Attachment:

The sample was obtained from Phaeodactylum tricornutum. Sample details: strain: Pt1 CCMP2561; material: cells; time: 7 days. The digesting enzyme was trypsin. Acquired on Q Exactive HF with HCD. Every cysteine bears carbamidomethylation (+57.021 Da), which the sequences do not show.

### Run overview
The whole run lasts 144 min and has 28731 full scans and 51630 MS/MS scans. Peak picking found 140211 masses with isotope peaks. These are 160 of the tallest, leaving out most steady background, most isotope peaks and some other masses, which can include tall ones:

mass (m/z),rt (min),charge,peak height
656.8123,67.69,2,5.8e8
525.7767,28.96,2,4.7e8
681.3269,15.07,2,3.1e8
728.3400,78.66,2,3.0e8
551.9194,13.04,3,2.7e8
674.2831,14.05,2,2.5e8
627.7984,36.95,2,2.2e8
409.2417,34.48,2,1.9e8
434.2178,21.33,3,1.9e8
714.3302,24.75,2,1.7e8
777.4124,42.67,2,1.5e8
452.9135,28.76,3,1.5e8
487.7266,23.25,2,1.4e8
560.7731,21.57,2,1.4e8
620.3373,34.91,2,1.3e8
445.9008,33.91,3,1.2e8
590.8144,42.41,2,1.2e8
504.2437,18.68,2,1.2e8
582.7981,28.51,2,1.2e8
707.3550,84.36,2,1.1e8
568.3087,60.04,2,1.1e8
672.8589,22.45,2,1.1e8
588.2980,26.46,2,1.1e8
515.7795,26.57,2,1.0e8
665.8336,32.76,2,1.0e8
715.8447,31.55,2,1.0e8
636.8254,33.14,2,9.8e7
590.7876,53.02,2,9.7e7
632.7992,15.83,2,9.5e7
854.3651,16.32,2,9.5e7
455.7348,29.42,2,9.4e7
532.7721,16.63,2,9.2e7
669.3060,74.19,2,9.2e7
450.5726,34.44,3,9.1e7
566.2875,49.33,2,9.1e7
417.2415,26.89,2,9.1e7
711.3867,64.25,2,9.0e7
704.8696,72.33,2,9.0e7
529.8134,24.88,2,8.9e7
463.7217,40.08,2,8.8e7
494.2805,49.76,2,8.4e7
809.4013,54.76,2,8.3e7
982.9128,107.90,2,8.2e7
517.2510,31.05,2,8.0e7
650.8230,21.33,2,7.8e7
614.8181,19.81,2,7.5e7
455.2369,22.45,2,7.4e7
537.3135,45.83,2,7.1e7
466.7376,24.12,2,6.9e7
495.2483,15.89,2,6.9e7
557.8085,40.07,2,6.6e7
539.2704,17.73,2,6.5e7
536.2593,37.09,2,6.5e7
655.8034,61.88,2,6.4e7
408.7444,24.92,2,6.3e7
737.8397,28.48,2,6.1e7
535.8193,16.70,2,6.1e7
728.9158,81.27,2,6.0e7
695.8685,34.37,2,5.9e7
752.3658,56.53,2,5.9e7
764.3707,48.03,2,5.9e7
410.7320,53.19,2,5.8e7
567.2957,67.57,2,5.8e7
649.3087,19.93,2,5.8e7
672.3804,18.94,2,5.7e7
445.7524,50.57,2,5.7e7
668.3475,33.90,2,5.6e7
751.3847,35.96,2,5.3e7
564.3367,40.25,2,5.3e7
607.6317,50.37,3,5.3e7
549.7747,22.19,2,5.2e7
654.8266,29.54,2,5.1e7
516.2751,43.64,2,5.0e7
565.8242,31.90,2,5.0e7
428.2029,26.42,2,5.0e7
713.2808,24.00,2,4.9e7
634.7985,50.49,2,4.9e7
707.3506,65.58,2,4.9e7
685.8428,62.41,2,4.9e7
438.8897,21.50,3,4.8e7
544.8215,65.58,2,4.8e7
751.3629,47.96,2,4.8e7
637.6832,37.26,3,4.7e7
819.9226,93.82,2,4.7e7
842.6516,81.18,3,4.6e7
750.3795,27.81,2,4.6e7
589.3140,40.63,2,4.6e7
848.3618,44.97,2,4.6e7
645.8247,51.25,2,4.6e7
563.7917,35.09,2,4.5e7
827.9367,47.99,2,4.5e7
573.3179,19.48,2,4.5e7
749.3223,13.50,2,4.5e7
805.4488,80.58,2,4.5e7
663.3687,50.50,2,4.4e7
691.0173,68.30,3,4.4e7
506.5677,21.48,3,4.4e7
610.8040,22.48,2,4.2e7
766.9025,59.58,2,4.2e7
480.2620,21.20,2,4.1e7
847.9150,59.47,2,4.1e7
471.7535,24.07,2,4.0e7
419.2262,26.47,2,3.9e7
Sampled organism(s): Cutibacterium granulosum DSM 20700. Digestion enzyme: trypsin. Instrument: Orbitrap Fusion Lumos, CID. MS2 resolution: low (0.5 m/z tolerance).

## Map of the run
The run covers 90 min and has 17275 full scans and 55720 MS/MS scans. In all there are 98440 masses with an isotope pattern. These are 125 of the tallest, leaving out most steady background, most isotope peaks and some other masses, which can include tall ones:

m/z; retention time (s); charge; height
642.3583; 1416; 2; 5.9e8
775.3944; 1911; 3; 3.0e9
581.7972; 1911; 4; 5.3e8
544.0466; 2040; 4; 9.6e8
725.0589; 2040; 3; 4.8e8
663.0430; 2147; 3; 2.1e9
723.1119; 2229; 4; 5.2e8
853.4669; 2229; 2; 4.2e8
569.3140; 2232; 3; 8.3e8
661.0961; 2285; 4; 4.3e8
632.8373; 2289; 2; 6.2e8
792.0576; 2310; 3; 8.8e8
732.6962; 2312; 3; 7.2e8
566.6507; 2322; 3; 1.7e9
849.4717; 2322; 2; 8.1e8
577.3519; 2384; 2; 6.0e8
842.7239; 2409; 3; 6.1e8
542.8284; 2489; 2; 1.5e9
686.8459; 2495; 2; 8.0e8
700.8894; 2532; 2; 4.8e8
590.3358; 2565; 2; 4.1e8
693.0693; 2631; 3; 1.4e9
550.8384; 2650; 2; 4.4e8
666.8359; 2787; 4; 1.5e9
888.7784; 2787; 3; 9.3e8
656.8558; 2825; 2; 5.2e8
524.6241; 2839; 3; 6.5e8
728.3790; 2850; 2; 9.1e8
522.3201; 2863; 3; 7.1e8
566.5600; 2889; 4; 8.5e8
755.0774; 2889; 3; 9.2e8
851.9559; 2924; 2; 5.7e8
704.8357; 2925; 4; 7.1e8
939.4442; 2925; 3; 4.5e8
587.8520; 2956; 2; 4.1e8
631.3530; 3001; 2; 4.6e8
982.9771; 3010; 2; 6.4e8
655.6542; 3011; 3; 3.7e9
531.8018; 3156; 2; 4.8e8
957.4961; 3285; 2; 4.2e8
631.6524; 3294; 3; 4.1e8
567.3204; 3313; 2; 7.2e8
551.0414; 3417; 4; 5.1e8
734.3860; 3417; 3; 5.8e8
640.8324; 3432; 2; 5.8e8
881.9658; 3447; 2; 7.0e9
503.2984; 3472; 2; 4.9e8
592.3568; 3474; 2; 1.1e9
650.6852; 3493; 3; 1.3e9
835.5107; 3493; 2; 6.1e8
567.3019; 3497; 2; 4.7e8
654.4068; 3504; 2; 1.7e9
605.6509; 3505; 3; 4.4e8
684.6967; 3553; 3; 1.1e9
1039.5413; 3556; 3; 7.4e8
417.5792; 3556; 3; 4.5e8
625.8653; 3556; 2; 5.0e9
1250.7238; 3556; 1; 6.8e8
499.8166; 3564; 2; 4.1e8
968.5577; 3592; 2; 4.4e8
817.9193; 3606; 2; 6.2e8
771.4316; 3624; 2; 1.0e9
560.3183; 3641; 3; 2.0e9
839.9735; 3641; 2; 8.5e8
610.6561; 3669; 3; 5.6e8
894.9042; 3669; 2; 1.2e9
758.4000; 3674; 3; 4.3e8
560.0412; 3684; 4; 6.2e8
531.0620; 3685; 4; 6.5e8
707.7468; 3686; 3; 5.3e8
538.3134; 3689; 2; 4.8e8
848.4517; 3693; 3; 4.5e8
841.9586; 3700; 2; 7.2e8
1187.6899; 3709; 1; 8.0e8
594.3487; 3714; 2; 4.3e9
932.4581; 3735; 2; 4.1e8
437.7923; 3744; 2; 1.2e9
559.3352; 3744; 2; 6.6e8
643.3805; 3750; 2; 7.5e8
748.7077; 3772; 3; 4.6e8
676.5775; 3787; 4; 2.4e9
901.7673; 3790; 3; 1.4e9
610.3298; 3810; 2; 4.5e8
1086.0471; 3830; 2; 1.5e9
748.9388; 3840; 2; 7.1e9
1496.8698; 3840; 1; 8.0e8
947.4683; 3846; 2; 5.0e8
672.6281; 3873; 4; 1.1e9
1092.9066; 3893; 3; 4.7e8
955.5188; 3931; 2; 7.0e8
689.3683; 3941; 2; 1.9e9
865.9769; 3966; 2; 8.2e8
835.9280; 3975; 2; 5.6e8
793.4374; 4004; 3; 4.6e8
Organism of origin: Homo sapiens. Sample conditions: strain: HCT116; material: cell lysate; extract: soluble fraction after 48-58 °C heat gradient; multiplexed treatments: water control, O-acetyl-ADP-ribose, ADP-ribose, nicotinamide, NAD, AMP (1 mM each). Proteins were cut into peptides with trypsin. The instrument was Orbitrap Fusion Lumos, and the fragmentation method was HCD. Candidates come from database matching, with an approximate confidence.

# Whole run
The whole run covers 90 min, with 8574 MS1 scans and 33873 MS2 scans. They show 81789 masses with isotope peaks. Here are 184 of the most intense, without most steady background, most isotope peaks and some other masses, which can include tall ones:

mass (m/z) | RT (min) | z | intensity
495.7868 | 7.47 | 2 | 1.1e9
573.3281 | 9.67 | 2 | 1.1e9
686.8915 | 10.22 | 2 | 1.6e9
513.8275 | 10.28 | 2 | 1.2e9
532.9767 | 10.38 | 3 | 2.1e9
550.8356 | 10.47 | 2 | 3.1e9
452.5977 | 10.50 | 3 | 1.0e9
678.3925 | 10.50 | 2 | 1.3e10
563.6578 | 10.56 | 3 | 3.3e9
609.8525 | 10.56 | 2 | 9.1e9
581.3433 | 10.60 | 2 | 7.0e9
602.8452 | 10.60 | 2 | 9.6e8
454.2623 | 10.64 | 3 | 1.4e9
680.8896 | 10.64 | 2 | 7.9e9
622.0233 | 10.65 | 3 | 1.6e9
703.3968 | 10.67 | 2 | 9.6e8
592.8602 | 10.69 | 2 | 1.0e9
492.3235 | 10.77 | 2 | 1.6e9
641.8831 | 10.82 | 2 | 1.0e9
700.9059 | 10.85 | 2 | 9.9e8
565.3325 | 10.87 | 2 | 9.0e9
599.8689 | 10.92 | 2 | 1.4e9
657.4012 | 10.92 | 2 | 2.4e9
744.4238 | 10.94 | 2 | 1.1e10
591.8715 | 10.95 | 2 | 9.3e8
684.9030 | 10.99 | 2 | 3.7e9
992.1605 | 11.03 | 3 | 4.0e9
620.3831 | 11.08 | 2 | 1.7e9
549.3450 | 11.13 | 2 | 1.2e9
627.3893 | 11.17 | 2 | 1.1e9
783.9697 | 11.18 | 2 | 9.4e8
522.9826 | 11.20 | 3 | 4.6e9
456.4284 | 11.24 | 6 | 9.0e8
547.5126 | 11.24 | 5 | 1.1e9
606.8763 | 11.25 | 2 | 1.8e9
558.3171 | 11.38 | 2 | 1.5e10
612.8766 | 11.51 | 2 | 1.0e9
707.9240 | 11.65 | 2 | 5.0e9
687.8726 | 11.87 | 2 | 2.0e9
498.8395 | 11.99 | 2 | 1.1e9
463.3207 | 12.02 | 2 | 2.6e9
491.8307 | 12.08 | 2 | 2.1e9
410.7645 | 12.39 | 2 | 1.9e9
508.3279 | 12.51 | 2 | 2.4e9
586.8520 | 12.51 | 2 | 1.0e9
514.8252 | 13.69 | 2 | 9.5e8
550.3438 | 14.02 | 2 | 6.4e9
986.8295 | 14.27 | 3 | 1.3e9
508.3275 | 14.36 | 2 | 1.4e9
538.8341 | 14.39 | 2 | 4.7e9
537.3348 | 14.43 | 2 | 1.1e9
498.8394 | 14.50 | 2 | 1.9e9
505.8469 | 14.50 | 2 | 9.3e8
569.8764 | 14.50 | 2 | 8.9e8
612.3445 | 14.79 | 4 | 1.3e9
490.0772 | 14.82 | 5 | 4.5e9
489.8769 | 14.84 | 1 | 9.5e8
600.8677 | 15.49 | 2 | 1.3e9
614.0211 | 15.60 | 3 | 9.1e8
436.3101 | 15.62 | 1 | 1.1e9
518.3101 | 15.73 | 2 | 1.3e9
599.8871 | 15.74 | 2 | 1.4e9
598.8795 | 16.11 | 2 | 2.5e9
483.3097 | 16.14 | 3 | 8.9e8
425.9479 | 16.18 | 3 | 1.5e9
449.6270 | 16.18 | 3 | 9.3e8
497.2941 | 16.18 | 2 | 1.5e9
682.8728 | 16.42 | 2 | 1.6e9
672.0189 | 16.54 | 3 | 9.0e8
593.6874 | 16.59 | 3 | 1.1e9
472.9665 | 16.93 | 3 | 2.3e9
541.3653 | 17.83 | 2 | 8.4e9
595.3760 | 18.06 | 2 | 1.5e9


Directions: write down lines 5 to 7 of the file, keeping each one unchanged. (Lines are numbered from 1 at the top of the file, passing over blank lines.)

656.8123,67.69,2,5.8e8
525.7767,28.96,2,4.7e8
681.3269,15.07,2,3.1e8